Business Driving Expenses You Can – and Can't – Deduct

Business owners and employees who drive for business purposes can deduct expenses for the use of personal cars or company cars for business purposes. In both cases, the expenses must be documented (more on this below) and specifically business-related. Personal expenses and other expenses that are described below are not allowable business driving expenses.

Before you deduct car expenses, be sure to consult with your tax advisor.

This article provides general information to get you started, but this tax subject is complex and your individual business situation is unique.

How to Deduct Expenses

The IRS allows two different ways to deduct expenses for business driving: actual expenses and a standard mileage deduction. Which you choose depends on your situation and on IRS allowances and limitations.

Actual expenses for business driving that can be deducted include:

  • Depreciation (but see limits below)

  • Lease payments

  • Vehicle registration fees

  • Licenses

  • Gas

  • Insurance

  • Repairs

  • Oil

  • Garage rent

  • Vehicle titles

  • Tolls

  • Parking fees

  • Interest expense on a car loan (self-employed business owners only)

The standard IRS mileage deduction for business driving, which changes every year, is the easiest to use. You just multiply the business miles driven for the year by the rate for that year and use that amount on the appropriate tax form.

Not included in the standard deduction are parking and tolls; you may deduct these expenses in addition to taking the standard deduction.

There are some limitations on using standard vs actual expenses. If you start out using the standard method, you cannot usually switch to actual expenses. You must use the standard method with leased vehicles.

You cannot use the standard method if your business has 5 or more cars, and if you take certain types of depreciation (see below).

Driving as a Business Owner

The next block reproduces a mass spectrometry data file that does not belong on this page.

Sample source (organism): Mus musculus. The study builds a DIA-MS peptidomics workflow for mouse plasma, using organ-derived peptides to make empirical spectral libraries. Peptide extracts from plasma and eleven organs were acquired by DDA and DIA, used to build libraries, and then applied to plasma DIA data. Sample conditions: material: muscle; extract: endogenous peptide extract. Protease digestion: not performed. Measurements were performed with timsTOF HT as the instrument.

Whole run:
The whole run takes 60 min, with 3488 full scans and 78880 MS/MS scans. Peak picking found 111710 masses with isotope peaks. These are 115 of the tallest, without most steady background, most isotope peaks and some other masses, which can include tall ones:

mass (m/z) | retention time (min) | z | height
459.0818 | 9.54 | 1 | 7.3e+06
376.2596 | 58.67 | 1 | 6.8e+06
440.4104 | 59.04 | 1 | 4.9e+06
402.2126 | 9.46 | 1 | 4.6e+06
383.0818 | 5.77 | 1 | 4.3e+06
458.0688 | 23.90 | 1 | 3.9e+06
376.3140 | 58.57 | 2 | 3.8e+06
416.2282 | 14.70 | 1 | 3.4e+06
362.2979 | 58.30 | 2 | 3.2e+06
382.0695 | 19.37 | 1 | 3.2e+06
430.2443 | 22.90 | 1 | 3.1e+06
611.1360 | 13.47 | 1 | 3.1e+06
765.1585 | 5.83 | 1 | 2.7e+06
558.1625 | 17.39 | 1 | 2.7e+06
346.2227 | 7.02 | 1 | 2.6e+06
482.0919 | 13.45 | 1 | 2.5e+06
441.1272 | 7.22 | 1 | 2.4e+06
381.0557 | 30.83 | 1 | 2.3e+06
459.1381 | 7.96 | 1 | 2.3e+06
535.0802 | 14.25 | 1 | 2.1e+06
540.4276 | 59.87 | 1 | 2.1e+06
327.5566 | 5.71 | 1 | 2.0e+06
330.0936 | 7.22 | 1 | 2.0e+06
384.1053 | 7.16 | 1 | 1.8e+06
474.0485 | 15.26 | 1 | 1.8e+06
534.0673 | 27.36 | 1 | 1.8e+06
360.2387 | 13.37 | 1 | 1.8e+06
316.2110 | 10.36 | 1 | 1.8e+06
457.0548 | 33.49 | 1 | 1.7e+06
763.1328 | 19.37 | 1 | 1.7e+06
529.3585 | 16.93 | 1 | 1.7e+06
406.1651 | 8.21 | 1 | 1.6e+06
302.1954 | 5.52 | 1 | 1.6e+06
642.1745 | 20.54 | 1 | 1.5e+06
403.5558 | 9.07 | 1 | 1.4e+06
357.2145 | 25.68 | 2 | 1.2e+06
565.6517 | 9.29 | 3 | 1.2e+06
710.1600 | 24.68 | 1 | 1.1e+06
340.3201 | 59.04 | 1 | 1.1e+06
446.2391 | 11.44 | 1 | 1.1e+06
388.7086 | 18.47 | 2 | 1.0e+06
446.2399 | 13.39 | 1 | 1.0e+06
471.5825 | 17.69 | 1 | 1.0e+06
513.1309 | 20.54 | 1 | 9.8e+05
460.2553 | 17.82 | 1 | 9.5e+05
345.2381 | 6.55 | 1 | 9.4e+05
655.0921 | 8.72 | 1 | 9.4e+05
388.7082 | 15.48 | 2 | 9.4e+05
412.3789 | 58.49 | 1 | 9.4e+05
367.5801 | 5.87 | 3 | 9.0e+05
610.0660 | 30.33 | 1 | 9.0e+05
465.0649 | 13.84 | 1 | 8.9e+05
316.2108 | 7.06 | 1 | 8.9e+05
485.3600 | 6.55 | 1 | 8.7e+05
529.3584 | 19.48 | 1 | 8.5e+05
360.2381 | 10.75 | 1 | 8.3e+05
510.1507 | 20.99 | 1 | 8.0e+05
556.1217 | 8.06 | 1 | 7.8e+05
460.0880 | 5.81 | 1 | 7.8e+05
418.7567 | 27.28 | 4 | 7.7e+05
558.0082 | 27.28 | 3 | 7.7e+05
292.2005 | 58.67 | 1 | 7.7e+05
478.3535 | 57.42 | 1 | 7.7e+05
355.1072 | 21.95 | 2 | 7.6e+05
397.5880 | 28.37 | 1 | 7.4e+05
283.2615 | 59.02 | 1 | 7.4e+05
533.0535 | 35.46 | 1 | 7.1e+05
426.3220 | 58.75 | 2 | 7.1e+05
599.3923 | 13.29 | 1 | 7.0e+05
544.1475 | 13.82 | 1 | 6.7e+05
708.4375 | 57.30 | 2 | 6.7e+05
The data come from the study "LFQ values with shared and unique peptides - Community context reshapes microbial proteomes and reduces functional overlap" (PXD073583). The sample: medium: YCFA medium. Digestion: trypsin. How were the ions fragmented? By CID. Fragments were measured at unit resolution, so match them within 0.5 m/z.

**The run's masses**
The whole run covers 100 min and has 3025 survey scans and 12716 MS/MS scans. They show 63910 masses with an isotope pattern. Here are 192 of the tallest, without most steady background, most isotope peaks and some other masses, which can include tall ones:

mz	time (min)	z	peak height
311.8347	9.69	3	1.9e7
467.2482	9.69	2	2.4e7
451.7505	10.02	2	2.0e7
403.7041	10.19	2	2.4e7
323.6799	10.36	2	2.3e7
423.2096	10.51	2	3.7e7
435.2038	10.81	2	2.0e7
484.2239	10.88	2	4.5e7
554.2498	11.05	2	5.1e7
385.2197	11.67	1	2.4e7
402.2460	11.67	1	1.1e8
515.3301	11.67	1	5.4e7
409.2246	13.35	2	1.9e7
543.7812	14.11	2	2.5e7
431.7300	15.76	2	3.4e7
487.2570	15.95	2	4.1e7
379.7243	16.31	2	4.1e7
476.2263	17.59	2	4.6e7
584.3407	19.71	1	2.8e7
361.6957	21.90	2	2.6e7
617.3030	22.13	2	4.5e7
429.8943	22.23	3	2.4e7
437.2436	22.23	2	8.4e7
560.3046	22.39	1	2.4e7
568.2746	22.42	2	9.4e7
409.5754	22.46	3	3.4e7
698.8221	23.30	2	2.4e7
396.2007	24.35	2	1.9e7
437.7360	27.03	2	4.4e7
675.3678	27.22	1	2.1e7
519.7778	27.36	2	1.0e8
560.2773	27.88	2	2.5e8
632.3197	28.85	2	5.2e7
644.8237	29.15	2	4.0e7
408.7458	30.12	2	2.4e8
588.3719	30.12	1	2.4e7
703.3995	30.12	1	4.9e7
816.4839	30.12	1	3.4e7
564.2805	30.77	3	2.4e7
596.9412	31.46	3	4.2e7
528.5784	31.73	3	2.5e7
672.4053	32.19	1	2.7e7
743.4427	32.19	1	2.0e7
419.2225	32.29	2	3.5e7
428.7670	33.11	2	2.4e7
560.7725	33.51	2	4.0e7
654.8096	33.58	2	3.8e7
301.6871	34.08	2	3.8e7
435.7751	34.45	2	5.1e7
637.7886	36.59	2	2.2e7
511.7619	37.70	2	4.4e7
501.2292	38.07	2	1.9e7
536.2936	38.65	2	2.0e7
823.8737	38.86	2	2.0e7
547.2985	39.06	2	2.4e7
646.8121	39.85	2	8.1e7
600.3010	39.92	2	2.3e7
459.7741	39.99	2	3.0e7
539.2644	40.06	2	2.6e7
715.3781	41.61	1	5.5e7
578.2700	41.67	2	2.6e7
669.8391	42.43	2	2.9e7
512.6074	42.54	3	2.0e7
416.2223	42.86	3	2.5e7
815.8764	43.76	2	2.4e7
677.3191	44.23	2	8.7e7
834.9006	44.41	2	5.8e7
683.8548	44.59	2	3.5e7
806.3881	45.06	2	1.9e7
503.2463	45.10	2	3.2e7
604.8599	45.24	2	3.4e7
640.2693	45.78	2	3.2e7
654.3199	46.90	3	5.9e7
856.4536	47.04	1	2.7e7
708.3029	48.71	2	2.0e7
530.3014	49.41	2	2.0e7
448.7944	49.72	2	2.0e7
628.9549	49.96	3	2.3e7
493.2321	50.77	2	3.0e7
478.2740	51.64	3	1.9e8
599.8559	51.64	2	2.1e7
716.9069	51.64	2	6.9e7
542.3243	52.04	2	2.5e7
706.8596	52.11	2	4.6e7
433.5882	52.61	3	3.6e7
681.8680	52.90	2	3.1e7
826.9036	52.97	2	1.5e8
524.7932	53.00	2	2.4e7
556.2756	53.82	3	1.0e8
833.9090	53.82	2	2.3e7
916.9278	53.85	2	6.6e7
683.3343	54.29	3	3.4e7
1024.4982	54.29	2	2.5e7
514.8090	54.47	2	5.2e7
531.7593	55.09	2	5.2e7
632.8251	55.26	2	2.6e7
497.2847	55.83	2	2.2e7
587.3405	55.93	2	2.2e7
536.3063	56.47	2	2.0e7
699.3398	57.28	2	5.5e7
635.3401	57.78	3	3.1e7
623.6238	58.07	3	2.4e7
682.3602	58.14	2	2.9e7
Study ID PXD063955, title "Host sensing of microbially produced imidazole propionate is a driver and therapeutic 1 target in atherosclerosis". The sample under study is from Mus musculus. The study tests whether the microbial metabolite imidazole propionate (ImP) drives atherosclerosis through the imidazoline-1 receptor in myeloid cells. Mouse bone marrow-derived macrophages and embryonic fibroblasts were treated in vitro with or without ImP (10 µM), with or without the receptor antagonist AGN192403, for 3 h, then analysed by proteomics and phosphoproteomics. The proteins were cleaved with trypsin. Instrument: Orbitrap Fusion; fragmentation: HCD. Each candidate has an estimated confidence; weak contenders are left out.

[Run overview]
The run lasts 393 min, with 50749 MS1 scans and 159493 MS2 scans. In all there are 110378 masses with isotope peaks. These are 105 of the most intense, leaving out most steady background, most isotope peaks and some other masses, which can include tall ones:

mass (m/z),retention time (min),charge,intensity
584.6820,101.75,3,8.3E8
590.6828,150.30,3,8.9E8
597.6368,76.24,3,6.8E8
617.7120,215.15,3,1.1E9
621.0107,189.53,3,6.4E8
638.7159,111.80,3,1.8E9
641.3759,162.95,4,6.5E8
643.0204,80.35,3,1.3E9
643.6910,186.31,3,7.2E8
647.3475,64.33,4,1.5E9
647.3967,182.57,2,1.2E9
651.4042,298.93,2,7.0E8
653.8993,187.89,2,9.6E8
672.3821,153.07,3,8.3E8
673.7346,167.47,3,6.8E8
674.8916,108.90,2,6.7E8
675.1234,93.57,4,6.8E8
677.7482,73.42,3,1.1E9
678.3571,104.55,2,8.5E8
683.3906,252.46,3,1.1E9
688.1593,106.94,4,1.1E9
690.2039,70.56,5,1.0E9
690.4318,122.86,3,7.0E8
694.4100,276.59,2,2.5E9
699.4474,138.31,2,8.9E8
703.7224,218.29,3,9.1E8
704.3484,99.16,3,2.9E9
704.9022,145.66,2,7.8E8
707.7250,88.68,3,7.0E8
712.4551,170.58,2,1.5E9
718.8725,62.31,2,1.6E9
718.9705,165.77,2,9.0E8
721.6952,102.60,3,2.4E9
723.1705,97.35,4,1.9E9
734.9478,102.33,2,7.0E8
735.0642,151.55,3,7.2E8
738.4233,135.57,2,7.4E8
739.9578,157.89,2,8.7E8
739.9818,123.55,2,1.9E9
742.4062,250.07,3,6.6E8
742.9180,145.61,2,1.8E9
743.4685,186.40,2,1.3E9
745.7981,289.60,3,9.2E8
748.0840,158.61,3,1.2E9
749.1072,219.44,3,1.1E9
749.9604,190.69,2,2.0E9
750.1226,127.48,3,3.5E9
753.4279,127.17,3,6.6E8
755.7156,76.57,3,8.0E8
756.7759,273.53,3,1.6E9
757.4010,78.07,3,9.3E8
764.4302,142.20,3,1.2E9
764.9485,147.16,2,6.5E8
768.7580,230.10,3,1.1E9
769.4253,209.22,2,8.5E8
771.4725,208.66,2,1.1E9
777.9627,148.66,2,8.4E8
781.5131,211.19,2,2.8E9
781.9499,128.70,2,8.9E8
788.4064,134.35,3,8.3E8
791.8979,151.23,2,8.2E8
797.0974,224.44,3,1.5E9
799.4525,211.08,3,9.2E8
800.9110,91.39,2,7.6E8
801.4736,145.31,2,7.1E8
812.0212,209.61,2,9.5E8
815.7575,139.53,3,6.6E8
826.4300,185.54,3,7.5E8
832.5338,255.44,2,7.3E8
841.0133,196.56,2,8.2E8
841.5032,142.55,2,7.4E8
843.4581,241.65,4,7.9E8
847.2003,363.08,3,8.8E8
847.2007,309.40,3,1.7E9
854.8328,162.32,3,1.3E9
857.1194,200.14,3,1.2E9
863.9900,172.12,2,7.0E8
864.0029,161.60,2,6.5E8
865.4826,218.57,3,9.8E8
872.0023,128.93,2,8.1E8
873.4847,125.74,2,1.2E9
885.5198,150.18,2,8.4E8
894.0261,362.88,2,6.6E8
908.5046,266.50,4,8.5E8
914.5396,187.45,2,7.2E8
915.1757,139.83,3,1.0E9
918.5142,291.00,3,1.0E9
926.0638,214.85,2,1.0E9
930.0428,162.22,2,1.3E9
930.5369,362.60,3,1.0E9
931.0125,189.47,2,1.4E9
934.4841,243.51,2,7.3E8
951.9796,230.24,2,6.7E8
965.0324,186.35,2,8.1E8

The expense of driving a car for business is a legitimate business expense, and you can deduct these expenses on your business tax return.

How you record the deduction for your business depends on your business type and the type of tax return your business files. Most small business owners use Schedule C to report business profits and losses.

Employees Driving for Business

Employees who drive for business purposes can deduct the cost of business driving, under the following circumstances:

  • These business driving expenses have not been reimbursed by the employer. You can’t get a tax deduction for an expense your employer paid you for.

  • You must be able to prove you have paid these expenses if you want to use the actual mileage rate, or prove the miles driven, if you want to use the standard mileage rate.

Employee deductions for business driving are recorded on the personal tax return, along with other allowable business expenses, on Form 2106.

William Perez, Tax Planning expert, has an article with more information on deducting employee business expenses.

Record Keeping for Taxes

To be able to deduct car expenses for business driving, you must be able to provide proof of the expenses. This is true even if you are taking the standard deduction. Your business car expenses, like other business expenses, must be

  • Complete, showing all information including the date, location, mileage, actual expense, and business purpose

  • Accurate, meaning you should have backups for individual expenses

  • Timely, at the time of the expense, not created later.

Read more about how to create excellent records for business driving expense deductions.

Depreciation Expenses

If you use the standard deduction, you cannot deduct depreciation on the vehicle. Special rules apply if you use your car 50% or less for business purposes. Depreciation and car expenses is a complicated subject, so be sure to check with your tax advisor before you make any decisions on which deduction method to use.

Non-deductible Business Driving Expenses

You cannot take a deduction for business driving:

  • For personal use of the car. You must separate business and personal use of the car, whether it is your personal car or a business-owned car. Personal expenses are never deductible.

  • For commuting expenses (going back and forth to work from home)

  • Use of the car to transport business material while commuting, or to make business phone calls on your cell phone. The IRS says these circumstances still don’t make the expenses deductible because you are using the car primarily for commuting.

  • For use of your vehicle for advertising purposes, like putting a sign on your car and driving around. The IRS says,

Putting display material that advertises your business on your car does not change the use of your car from personal use to business use. If you use this car for commuting or other personal uses, you still cannot deduct your expenses for those uses.

  • Daily driving costs between your home and temporary work sites in your metropolitan area.

  • Driving expenses between your home (not your home office) and a second job, on your day off from your primary job.